Curts said that for the Sweet Brier town homes, the city floated a bond. "If I have control over your property and the one next door, then I have a guaranteed income and I have collateral that I can go out and borrow money against that income which the redevelopment agency did. In other words, it is that income and that power that actually motivates and generates that money. The money doesn't come from the government, it comes from the people in every single case," Richard said.

Leeanne said, as a county resident in a Lindsay zip code, she felt a duty to inform her neighbors of the potential problems and pitfalls to residents in areas slated to be designated redevelopment parcels. She said typically Project Area Committees (PACs) are "made up of the lady from the chamber of commerce and some high falutin' real estate developer in it to make a bunch of money." She said she would approach residents of Hispanic descent, in that Lindsay is 80 percent Hispanic, to get involved. "We don't want to see the city running roughshod over them," she said. La Puente was of a similar socio-economic level but with a population of 35,000 when they initiated redevelopment.

The state laws that mandated PACs in 1972, and gave them veto powers in 1976, calls for them to be independent review committees. But the laws do not tell cities and agencies how to create and assist the groups of novice planners without exerting undue influence. A lengthy piece in the Nov. 23, 1990 Los Angeles Times<$> stated in one paragraph, "Elected homeowners fret incessantly over the motives of colleagues who represent land-hungry developer interests. The PAC plays a Jekyll-and-Hyde role as both adviser and watchdog to other government bodies including growth-hungry redevelopment agencies. Both roles are considered vital, but it becomes nearly impossible to install a thoroughly neutral panel."

The Curts were asked if they weren't jumping back into the fire after having scrambled into the frying pan to get to Lindsay. "I don't like it when they come out with suspicious intentions to capture county territory, without telling anyone in the county that we intend to do this and this. I will not allow those people in the county to just be affected blindly without at least knowing what their rights are and what the outcome could possibly be. Then, if they allow this creeping cancer to take over their property that's there problem," Leeanne said.

Things heated up pretty fast in La Puente. The city argued against paying PAC's budget. The city was in turn accused of over billing itself for mailings. Angry letters from citizens were printed in the various newspapers. Finally the city decided to hold town hall meetings to inform the citizens about redevelopment, but perhaps a little too late. There was talk of a grand jury probe. More angry letters. Petitions to stop redevelopment were circulated. By January 1991, Los Angeles County threatened to sue La Puente for "property taxes that the county needs." The county said many of the buildings "do not meet the legal requirement for blight."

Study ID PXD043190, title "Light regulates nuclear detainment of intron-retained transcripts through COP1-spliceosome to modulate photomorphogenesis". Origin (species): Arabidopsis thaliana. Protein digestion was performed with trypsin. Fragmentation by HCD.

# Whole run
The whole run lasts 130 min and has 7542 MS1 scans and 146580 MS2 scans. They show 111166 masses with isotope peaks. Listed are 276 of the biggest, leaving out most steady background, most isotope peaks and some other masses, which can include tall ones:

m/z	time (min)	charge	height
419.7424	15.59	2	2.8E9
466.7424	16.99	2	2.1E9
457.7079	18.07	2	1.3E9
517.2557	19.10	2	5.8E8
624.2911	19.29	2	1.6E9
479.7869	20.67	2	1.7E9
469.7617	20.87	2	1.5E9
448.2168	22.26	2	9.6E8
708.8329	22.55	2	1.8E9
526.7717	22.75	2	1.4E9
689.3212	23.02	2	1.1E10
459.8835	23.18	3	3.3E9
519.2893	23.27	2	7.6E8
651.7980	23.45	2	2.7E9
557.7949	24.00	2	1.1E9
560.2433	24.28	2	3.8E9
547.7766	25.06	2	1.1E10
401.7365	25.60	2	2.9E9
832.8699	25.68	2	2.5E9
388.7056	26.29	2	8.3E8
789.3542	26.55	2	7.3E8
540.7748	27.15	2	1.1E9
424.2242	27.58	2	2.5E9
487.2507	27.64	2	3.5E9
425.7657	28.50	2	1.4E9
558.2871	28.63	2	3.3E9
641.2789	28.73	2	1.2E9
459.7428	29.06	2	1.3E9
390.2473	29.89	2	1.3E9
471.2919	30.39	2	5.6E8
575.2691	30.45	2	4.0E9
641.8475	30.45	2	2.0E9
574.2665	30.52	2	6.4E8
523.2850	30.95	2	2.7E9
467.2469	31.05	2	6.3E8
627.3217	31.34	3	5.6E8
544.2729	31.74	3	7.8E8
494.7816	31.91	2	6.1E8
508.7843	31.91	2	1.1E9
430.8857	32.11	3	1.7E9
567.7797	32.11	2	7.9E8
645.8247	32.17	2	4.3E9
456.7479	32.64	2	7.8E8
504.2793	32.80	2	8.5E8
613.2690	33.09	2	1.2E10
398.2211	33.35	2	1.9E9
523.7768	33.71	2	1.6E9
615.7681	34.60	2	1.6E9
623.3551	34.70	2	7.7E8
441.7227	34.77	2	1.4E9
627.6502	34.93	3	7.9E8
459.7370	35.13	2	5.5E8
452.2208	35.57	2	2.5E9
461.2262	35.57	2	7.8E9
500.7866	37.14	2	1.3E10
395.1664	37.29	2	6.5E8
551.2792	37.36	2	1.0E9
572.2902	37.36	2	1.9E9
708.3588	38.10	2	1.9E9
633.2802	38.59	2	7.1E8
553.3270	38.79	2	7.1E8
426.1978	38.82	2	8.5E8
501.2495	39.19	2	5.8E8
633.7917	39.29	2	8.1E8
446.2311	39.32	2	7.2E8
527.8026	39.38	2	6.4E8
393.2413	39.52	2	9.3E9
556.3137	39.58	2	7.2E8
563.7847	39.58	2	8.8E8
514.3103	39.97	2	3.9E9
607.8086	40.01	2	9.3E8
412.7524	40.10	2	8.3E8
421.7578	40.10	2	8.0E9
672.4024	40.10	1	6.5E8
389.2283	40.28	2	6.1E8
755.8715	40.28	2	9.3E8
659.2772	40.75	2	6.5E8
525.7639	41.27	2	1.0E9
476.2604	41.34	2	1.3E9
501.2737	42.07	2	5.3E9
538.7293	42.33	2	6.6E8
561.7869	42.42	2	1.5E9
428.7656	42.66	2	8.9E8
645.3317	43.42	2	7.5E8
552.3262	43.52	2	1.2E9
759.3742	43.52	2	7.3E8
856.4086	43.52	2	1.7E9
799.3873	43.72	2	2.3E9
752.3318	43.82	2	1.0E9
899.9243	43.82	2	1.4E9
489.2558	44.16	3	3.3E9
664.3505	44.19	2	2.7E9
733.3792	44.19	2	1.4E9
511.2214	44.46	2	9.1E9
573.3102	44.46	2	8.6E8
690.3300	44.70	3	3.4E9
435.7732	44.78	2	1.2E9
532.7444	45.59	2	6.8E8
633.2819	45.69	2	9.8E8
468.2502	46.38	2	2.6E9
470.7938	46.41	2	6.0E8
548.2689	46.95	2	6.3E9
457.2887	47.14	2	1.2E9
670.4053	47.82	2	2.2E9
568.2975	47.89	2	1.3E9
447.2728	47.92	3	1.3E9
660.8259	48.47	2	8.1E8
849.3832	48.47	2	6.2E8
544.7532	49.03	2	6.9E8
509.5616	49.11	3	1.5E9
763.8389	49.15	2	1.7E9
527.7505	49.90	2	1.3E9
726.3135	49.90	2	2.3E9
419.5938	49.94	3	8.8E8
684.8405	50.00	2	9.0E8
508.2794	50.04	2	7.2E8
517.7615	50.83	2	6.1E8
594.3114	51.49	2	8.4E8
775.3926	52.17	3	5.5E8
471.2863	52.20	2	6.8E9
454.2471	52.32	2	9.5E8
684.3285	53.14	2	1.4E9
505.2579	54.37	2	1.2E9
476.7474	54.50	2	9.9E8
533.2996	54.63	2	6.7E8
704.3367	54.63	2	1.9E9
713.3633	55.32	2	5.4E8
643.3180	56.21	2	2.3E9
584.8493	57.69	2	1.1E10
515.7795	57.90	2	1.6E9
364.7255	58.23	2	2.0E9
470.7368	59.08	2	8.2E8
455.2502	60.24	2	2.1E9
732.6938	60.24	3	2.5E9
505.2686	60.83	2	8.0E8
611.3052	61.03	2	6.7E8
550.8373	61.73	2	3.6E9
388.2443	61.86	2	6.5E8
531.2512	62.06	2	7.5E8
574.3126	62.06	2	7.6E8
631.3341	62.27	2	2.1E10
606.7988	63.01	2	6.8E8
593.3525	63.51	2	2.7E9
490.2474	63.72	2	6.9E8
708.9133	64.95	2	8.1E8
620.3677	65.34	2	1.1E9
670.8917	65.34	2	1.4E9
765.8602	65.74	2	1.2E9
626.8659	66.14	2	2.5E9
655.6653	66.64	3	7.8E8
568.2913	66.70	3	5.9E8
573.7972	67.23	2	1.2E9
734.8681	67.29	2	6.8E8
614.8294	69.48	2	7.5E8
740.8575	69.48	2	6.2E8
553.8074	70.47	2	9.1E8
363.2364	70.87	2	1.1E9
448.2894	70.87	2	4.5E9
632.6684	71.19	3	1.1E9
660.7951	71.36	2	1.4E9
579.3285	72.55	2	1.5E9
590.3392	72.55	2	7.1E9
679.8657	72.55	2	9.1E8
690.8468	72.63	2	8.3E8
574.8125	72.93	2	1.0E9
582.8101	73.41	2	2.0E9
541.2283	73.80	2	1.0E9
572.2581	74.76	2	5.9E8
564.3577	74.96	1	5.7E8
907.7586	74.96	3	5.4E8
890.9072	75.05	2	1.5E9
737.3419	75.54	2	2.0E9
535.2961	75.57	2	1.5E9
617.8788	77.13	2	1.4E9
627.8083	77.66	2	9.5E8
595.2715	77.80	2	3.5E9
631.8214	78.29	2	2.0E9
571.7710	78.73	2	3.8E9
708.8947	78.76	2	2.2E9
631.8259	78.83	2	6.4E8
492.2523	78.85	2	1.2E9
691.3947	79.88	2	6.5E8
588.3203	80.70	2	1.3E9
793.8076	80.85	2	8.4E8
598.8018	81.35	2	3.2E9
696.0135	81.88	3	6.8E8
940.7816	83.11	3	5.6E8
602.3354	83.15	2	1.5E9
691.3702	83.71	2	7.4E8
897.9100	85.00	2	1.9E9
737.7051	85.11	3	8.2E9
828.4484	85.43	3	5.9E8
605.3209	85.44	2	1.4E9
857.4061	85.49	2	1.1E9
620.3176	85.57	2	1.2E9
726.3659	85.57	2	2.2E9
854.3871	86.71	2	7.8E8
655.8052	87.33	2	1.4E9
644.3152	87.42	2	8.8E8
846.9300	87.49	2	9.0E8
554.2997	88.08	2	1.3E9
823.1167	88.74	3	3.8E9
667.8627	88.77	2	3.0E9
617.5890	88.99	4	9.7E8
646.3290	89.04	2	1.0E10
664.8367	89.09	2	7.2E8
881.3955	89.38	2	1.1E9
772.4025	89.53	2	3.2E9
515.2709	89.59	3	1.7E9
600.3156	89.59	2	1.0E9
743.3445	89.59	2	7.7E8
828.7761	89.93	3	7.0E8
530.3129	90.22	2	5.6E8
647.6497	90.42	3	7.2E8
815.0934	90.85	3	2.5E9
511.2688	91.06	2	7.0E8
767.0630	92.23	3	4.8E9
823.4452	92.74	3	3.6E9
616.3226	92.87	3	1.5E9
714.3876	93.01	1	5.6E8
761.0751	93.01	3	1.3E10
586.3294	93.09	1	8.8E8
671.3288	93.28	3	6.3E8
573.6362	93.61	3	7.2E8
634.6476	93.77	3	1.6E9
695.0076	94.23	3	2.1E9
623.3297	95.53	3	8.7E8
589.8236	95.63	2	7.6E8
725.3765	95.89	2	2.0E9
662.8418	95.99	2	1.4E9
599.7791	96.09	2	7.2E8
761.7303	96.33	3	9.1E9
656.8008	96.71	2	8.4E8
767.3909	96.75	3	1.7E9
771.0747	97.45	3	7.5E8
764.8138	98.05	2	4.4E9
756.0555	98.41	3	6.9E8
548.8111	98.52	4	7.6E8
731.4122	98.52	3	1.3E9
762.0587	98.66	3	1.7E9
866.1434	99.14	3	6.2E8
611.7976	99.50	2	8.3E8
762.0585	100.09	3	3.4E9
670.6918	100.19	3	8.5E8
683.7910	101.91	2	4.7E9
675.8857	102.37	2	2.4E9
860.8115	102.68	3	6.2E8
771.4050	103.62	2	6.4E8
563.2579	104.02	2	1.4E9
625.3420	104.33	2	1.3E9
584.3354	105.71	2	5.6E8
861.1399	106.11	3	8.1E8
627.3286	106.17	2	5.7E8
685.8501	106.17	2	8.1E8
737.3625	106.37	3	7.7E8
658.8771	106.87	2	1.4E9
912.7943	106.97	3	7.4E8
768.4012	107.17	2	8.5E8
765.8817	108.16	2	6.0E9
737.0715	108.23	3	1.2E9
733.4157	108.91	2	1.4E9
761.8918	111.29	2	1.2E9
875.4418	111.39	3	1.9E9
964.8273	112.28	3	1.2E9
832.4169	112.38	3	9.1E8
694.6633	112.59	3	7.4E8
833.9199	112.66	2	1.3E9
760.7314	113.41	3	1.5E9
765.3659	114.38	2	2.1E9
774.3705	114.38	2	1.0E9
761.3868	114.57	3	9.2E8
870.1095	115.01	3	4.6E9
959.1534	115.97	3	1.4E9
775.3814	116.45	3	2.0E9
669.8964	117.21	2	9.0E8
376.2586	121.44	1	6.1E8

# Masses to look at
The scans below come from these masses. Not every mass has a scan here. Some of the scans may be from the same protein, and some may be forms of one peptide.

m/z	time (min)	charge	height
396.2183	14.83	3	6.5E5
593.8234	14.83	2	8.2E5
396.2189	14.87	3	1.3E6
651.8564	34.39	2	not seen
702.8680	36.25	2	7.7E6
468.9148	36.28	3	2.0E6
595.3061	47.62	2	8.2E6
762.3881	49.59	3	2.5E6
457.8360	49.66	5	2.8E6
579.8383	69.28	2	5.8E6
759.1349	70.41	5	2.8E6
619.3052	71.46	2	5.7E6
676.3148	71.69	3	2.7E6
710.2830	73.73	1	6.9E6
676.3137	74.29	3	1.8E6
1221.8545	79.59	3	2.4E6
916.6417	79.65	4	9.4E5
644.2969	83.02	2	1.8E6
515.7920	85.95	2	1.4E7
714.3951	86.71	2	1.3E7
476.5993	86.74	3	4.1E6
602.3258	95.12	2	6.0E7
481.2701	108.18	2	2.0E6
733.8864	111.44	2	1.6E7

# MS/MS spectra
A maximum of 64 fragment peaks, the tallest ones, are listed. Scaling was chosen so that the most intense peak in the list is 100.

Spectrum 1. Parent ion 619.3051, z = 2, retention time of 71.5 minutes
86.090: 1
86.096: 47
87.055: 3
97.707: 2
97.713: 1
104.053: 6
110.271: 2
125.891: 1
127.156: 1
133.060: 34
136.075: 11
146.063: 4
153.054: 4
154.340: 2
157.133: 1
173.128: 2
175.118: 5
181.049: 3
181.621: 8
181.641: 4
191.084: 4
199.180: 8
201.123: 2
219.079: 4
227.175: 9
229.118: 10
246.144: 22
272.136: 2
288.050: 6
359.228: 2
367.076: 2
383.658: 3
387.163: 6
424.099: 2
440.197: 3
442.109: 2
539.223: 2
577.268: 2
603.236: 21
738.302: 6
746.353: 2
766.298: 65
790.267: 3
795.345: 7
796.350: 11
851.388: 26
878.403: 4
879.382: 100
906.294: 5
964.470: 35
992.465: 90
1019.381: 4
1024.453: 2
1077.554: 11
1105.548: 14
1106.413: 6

It got uglier. The Curts said threats were made against them. They sent a notarized letter to the Executor of the La Puente Redevelopment Agency saying Richard had been assaulted, their cat had been killed - gunned down - and arson had been credited for at least one fire and possibly four others.

"I'm not implying anything, but the most important tool the city has is the police department if they need it. The police department works for and is paid for by the city. So they will do what the city wants. Ma'am, everything is an issue when it comes to moving people out of their homes," Richard said.

In reference to Lindsay, he said the Redevelopment Agency's suggestion that it will improve water and sewer was not a valid reason for acquiring the land. "They're not there to take people off of septic tanks, which is the world's poorest excuse, to go from septic tank to sewer. I pay zero for my septic tank. I don't know what their sewer charges are."

When the Curts left La Puente, the "world's largest privately owned model railroad" was chopped up. "Richard took a chain saw and told people to take what they wanted. He kept one of the older pieces," Leeanne said. She said about two thirds of it was thrown out. "You can't chop it up and reassemble it because of all the wiring underneath," she said. She said Richard just left. "It's like having your arm cut off," she said, agreeing that it was about 25 years' worth of work for some very devoted model railroaders.

But their departure wasn't the end. A new group arose Phoenix-like out of the ashes. RAGE was born - Residents Against Governmental Eviction. They successfully petitioned for a referendum. By the November election, voters rejected the city's redevelopment plan 917 to 363, along with a proposed police services tax that would have taken effect only if the plan was defeated. Measure B, the police tax, received 1,063 no votes and 363 yes votes.

The city said they would consider imposing a utility tax that did not require voter approval.

In July 1992 the FBI got into the act, questioning the April re-election of two council members due to an unusual number of absentee ballots.

In July 1992 the Curts had built a new home in Lindsay and had their Santa Fe caboose parked outside. In July 1992 Leeanne Curts had a letter to the editor published in the Porterville Recorder<$>, protesting the closure of Weisenberger's store. "With all the taxes and fees and assessments levied upon businesses these days, it is a wonder that any businessman can afford to keep his doors open," she wrote.

Editor's note: Due to space and time considerations, any response from the Lindsay Redevelopment Agency (which we have yet to contact) to comments in this article, will appear in an upcoming issue of the <$>Gazette.